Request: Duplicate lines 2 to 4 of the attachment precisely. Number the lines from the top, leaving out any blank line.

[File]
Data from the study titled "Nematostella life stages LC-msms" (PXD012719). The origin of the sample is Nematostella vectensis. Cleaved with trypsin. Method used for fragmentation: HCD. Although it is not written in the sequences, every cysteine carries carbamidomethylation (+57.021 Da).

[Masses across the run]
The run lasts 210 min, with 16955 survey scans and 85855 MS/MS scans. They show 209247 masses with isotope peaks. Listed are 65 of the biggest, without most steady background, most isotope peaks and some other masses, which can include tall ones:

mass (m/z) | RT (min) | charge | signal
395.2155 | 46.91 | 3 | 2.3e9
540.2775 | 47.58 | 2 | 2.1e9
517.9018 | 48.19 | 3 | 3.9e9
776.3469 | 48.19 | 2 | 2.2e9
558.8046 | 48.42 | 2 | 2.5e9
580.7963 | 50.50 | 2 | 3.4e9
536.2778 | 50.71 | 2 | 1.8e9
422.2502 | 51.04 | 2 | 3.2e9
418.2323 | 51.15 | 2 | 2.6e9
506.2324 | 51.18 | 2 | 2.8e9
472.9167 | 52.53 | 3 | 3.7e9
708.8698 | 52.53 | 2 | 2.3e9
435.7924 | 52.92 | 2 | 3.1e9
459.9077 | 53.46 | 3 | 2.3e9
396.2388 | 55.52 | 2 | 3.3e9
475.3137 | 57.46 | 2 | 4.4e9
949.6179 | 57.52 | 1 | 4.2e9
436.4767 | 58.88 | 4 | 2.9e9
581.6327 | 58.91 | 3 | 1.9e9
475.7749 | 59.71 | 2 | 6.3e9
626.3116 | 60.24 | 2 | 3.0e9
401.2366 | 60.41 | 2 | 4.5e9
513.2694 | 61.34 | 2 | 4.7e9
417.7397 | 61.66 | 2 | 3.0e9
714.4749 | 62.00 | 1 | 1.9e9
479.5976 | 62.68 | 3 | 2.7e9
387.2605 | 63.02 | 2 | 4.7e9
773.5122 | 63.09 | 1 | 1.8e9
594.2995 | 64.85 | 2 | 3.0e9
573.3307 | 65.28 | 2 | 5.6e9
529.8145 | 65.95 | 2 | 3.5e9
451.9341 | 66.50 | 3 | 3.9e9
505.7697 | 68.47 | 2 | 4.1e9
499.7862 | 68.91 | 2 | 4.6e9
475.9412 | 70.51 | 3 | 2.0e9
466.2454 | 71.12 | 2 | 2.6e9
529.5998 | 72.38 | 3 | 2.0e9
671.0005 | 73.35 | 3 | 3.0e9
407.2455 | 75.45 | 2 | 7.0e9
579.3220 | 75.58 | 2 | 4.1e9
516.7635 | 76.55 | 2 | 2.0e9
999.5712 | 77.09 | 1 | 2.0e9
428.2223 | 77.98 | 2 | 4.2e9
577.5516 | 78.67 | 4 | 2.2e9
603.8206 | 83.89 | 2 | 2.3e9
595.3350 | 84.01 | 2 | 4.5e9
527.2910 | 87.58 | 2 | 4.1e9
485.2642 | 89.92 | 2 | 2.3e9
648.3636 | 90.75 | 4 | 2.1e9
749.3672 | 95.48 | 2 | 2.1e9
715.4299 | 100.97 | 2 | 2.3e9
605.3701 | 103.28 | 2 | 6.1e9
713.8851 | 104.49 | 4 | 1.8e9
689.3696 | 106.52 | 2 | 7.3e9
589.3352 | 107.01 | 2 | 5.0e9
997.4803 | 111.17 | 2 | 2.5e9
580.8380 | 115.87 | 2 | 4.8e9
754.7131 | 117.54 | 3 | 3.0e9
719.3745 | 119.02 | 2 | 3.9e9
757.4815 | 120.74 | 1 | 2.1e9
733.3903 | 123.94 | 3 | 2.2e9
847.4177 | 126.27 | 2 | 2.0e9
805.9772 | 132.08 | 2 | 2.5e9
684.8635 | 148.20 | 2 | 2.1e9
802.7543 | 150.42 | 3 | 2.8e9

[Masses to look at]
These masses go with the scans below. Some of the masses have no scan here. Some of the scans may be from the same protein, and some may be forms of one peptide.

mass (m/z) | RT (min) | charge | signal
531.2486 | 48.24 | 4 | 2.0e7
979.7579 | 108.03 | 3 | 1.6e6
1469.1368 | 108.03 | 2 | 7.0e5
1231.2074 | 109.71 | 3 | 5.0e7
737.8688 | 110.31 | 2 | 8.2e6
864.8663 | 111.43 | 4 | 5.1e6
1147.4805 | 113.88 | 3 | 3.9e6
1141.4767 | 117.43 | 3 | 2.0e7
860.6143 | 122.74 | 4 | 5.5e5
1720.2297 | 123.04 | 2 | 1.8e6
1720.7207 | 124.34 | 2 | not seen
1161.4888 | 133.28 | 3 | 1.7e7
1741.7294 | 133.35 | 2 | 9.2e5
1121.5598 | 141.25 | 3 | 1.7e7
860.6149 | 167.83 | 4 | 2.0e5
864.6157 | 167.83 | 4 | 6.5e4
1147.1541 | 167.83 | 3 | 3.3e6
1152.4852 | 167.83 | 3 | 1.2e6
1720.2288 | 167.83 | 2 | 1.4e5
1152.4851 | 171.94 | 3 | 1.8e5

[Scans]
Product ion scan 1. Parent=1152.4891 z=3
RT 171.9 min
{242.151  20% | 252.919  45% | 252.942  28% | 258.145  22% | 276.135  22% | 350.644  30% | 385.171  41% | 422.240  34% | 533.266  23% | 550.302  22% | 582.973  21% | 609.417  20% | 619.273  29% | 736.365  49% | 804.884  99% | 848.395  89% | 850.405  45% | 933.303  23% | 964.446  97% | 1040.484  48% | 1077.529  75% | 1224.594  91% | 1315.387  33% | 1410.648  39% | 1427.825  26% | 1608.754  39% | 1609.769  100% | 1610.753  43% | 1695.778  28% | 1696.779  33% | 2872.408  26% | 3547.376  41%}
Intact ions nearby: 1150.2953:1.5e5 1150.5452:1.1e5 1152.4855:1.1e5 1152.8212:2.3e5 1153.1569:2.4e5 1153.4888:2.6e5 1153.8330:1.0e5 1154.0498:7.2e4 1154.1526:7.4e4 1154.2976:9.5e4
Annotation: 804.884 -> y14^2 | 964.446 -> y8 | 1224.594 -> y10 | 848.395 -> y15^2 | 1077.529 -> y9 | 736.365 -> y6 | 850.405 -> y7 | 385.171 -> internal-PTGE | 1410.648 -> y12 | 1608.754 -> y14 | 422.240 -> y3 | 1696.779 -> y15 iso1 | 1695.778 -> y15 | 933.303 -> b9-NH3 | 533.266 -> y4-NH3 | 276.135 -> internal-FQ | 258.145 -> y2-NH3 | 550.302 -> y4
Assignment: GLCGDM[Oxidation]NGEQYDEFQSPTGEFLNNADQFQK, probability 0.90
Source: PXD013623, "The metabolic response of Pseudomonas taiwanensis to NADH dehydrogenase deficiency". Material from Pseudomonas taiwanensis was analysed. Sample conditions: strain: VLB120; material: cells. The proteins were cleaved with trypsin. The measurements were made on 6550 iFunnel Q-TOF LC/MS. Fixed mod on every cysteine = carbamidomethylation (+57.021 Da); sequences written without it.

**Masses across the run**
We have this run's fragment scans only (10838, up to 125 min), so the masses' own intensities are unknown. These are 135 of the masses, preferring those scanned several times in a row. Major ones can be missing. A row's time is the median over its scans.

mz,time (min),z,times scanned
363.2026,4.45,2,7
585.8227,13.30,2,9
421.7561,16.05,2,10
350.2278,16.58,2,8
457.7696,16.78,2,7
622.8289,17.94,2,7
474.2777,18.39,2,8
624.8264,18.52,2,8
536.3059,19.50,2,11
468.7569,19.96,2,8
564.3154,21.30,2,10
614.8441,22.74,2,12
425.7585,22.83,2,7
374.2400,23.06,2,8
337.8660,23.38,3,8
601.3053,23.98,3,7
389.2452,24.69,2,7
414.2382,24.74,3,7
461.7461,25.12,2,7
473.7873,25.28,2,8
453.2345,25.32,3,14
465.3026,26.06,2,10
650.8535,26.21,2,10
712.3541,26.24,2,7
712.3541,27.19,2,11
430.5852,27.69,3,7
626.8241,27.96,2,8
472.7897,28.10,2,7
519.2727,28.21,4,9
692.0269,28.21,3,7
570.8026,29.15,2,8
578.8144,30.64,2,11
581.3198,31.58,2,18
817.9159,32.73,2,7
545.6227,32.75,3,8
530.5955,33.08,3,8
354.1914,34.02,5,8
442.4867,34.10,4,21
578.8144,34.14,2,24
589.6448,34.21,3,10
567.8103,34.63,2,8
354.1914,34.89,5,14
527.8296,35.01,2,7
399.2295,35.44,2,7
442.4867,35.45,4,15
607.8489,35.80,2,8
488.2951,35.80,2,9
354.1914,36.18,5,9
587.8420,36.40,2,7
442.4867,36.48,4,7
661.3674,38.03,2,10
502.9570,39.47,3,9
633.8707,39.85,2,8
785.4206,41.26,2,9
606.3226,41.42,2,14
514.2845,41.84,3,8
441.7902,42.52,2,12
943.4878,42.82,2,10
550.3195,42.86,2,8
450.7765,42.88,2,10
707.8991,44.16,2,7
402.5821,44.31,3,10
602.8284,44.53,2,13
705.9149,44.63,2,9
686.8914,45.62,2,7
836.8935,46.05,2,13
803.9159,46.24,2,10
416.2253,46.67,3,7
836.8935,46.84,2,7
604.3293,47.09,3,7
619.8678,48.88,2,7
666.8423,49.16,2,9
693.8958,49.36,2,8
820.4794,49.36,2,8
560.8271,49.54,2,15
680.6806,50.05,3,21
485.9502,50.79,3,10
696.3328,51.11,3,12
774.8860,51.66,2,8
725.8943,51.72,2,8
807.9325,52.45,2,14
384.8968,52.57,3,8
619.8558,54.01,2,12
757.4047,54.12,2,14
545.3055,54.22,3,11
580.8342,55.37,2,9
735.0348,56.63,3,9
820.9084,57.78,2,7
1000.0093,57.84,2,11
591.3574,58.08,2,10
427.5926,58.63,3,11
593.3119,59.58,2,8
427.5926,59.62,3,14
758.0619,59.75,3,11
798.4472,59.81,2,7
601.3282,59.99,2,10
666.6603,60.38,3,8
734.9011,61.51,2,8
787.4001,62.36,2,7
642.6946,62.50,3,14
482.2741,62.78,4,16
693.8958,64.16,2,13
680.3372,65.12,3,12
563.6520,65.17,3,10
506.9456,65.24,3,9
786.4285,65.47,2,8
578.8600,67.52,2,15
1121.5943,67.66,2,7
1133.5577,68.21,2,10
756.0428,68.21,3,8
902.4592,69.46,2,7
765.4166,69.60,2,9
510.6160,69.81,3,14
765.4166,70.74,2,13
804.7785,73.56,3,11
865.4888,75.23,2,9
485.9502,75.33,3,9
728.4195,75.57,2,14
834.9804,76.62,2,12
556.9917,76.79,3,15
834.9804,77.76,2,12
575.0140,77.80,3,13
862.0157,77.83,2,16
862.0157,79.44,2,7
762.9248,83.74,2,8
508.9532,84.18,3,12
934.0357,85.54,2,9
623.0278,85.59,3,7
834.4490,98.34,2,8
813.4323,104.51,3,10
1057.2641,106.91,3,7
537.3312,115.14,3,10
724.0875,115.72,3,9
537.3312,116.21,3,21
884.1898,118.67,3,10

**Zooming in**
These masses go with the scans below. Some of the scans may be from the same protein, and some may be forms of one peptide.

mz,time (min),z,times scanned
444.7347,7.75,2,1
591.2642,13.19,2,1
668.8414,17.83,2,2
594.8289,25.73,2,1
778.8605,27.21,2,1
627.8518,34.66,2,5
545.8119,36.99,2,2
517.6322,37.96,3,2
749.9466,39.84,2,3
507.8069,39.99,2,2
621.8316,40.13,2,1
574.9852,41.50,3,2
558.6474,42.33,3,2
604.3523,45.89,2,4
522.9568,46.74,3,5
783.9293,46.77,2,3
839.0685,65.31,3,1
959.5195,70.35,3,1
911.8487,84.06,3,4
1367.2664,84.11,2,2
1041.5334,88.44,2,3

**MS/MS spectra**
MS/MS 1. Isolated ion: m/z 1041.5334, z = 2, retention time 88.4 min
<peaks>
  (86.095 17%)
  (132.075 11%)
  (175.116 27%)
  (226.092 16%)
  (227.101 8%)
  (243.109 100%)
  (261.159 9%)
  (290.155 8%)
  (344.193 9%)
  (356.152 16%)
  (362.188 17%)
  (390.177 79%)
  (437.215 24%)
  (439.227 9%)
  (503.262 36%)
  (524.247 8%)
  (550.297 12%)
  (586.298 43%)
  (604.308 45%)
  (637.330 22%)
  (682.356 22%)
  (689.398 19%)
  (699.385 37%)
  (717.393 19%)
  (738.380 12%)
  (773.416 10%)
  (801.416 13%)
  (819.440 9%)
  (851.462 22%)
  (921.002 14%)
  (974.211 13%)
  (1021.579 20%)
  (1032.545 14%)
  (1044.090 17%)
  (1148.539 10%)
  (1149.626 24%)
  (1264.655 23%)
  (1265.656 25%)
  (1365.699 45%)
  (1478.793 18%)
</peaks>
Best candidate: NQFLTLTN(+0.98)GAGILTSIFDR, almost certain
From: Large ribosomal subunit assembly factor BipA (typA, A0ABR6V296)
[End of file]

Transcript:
[Masses across the run]
The run lasts 210 min, with 16955 survey scans and 85855 MS/MS scans. They show 209247 masses with isotope peaks. Listed are 65 of the biggest, without most steady background, most isotope peaks and some other masses, which can include tall ones:

mass (m/z) | RT (min) | charge | signal